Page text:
Shake-ups in athletic conferences will seriously change the landscape at University of Oregon and Oregon State University from the experience of student-athletes, their families and fans to the finances and relationships of the institutions themselves. Conference changes are official next year, but their effects are already being felt on campuses across the country.
As UO begins its final season in the Pac-12 conference before moving onto the Big Ten, OSU is considering next steps as one of just two schools left in the conference that once included the largest universities on the West Coast. But a number of questions remain unanswered moving forward.
What led to this?
The Pac-12 Conference, and its previous iterations, has existed for more than 100 years. Both University of Oregon and Oregon State University were part of the original membership of the conference in 1915, first known as the Pacific Coast Conference.
University of Oregon announced its move from the Pac-12 to the Big Ten last month, following major instability within the Pac-12, according to reporting from the Associated Press. That included an underwhelming media deal from the conference and other teams’ decisions to leave.
The move to the Big Ten means more money for UO, according to the AP. It also means “stability and exposure,” UO’s athletic director Rob Mullens said in a statement at the time.
Both the University of Southern California and the University of California, Los Angeles, decided last year to leave the Pac-12 and join the Big Ten. University of Washington made the decision to move to the Big Ten at the same time UO did. All of those new additions will join the conference in the fall of 2024.
Over the last two months, Colorado, Arizona, Arizona State and Utah all also announced their decision to leave the Pac-12 for the Big 12 conference, according to the AP.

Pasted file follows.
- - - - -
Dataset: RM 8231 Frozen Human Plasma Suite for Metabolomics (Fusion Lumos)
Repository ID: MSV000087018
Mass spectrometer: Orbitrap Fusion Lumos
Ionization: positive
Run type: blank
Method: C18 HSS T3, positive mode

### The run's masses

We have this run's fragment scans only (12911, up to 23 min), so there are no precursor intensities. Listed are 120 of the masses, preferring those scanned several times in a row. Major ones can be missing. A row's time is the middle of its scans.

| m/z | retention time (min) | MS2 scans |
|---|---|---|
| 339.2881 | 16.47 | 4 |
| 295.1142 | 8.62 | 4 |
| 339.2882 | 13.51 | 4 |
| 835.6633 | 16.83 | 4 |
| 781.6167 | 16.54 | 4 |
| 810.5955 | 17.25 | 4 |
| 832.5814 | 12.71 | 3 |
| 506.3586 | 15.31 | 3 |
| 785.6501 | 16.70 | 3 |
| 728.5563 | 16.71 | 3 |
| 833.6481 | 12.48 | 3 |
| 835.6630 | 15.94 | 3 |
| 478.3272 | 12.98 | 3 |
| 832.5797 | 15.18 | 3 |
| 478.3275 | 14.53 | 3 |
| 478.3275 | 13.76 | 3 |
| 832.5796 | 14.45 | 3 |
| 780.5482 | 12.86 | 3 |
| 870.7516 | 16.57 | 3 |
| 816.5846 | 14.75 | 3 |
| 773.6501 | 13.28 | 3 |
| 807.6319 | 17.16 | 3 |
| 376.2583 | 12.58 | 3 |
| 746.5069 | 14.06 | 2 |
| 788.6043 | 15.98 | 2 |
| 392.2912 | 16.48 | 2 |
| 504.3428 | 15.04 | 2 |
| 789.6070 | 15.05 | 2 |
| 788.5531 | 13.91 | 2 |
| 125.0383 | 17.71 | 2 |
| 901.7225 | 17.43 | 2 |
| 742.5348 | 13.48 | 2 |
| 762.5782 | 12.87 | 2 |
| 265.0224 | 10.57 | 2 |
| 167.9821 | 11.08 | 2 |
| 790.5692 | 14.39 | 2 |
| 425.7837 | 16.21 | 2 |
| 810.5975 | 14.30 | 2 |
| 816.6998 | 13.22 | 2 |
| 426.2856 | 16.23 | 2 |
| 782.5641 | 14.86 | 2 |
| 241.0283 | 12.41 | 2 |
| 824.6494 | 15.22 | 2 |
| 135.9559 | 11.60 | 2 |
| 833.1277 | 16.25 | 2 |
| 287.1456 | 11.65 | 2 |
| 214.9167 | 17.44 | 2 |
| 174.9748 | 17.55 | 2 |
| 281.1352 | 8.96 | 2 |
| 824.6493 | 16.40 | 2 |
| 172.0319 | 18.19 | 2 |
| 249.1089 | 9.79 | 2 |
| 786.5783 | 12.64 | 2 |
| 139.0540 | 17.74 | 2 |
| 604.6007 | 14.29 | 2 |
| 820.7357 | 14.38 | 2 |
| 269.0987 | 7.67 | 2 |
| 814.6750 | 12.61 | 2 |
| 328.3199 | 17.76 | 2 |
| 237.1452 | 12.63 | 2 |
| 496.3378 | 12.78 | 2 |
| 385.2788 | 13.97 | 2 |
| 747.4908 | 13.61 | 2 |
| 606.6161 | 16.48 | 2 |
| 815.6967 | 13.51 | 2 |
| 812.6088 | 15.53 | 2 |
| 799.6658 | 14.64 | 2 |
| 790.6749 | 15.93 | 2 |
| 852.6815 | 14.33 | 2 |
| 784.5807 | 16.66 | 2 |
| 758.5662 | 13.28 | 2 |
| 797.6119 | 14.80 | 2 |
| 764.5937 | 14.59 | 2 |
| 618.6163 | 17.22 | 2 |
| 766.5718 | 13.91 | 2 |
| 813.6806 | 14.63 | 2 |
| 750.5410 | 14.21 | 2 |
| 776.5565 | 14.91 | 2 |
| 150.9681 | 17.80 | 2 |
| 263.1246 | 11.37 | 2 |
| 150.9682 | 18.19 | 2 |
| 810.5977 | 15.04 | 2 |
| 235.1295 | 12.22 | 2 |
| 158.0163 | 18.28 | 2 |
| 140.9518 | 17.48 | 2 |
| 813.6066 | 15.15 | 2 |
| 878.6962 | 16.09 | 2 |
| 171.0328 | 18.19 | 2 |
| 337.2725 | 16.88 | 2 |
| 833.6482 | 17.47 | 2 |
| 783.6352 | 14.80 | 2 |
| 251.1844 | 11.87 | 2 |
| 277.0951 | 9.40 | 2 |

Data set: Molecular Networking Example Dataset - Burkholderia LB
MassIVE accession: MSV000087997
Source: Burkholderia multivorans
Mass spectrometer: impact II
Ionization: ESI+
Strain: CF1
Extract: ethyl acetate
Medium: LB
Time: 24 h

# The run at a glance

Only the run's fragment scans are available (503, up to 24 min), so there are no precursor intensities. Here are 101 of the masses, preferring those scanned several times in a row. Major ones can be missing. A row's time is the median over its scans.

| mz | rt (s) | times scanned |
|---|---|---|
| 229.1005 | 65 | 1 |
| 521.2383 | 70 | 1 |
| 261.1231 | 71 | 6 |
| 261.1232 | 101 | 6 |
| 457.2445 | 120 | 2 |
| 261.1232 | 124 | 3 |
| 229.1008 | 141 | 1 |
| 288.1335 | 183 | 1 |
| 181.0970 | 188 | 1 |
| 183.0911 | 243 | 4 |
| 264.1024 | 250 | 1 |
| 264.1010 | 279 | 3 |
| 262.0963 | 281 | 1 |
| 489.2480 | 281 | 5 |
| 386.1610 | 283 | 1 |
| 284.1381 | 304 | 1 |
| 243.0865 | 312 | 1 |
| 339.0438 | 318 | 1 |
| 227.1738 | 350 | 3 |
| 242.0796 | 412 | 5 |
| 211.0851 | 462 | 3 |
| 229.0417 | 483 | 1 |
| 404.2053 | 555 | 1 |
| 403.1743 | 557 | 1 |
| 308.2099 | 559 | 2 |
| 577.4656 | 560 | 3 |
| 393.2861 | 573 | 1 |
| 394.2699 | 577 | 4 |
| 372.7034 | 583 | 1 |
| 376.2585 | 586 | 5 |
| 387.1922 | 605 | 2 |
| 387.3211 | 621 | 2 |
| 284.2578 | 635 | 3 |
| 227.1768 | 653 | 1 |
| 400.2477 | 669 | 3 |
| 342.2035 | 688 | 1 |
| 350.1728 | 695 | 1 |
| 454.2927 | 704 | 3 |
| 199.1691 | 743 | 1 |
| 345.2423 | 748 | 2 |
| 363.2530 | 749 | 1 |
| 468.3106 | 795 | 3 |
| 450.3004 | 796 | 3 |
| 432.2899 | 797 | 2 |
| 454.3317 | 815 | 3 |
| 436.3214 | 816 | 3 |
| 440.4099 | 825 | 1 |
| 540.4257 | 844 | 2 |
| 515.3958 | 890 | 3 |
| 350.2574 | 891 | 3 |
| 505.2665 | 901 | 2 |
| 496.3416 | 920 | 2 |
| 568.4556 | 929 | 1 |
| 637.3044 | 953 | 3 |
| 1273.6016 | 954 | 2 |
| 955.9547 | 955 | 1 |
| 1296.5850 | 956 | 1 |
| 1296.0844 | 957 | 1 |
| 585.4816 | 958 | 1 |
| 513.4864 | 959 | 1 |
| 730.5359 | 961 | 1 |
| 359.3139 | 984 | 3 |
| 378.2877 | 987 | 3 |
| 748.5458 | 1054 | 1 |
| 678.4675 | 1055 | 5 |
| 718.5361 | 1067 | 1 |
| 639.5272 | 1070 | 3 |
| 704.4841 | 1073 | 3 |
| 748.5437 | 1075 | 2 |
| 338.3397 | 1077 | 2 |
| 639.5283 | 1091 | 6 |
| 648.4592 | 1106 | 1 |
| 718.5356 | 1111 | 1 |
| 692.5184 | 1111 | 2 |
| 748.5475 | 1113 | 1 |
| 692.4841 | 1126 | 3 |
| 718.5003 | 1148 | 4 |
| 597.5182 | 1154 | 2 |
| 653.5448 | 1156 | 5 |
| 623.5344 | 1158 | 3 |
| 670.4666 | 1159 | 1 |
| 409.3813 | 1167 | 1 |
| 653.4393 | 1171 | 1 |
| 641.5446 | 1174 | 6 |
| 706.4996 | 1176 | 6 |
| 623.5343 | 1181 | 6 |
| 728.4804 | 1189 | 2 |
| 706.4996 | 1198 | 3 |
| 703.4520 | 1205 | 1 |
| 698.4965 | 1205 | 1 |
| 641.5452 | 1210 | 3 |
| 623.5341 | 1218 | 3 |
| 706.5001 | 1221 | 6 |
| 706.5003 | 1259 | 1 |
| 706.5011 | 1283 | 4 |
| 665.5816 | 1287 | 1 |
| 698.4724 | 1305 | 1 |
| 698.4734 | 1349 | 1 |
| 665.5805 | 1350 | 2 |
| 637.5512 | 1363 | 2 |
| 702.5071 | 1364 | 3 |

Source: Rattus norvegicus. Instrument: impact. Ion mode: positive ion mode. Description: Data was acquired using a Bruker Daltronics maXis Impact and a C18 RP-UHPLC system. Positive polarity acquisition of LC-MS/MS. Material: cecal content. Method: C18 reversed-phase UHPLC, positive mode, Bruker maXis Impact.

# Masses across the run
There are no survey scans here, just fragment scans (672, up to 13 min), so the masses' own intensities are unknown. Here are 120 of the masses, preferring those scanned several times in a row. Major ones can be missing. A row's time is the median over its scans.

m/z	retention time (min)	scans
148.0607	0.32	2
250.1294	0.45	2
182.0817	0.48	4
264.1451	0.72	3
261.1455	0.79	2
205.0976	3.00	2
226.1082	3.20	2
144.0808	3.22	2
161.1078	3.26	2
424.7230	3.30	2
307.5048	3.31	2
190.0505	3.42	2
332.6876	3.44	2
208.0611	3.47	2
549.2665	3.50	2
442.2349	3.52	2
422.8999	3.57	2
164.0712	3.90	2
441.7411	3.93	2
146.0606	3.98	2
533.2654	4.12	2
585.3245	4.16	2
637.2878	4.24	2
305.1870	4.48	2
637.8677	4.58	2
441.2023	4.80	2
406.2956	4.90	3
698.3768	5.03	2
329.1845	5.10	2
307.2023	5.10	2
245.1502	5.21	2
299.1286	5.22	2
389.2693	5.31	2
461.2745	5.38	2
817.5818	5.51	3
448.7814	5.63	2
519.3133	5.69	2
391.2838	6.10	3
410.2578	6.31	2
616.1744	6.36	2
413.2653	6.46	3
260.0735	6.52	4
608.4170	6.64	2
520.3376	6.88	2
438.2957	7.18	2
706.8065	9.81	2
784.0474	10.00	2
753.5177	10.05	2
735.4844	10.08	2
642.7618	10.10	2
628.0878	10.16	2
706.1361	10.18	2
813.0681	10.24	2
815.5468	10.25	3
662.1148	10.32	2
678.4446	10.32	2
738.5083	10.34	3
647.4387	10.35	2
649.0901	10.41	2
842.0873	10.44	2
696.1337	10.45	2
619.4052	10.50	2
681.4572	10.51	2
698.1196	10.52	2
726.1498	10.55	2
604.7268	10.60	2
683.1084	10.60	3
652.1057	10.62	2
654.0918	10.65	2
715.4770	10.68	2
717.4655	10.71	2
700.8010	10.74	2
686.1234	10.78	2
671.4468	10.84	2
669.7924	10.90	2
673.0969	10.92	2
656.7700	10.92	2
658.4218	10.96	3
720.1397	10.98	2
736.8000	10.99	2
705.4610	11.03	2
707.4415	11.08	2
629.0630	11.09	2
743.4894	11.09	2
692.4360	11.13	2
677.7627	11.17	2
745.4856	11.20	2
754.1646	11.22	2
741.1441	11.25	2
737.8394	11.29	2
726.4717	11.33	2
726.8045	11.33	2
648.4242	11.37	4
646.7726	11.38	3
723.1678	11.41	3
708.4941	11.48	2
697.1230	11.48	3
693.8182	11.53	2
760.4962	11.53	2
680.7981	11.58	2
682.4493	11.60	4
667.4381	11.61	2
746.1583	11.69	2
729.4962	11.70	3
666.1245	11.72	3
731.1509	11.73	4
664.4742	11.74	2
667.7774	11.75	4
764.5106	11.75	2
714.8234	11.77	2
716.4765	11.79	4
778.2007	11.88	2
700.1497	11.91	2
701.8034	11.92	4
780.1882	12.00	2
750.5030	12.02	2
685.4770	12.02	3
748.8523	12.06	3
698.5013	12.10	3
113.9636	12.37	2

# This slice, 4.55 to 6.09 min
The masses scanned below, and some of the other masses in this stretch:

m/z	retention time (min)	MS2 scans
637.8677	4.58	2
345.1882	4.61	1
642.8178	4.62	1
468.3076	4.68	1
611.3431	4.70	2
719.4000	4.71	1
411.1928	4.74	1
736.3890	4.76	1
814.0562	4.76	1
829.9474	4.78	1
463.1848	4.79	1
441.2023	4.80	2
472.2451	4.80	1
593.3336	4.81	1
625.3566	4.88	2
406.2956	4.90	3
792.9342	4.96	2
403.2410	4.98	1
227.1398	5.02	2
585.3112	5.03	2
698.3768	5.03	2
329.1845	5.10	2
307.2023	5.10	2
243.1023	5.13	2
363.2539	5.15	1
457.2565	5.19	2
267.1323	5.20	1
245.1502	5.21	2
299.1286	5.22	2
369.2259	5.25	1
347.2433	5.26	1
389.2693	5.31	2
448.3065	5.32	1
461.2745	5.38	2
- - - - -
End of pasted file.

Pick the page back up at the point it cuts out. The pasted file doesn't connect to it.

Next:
Those moves left just four schools in the Pac-12: Oregon State University, Washington State University, Stanford University and University of California, Berkeley.
Stanford and Cal announced that they would leave the Pac-12 for the Atlantic Coast Conference Friday morning, further dismantling the historic West Coast league.
What does this mean for OSU?
While UO gets a deal that likely means more money and more national exposure, OSU is left to pick up the pieces of the Pac-12.
At a press conference Friday, OSU President Jayathi Murthy was asked if there were any regrets about not finding a solution earlier, before the Pac-12 was brought down to just two schools. She said Oregon State has been working hard to find the best path forward, but it didn’t have as many options as other universities in the first place.
“Our options are centrally tied to being in a small town and not being able to deliver the TV audiences that these big media contracts require, and that’s a fact of our geographic location. It’s not easily changed,” Murthy said. “There aren’t easy options for us to simply hop from conference to conference, even if we were willing to simply blow the Pac-12 up, which I’ve never been willing to do.”
Murthy acknowledged that money and media deals is a big part of why these major conference realignments are happening, and why OSU is in the position it is.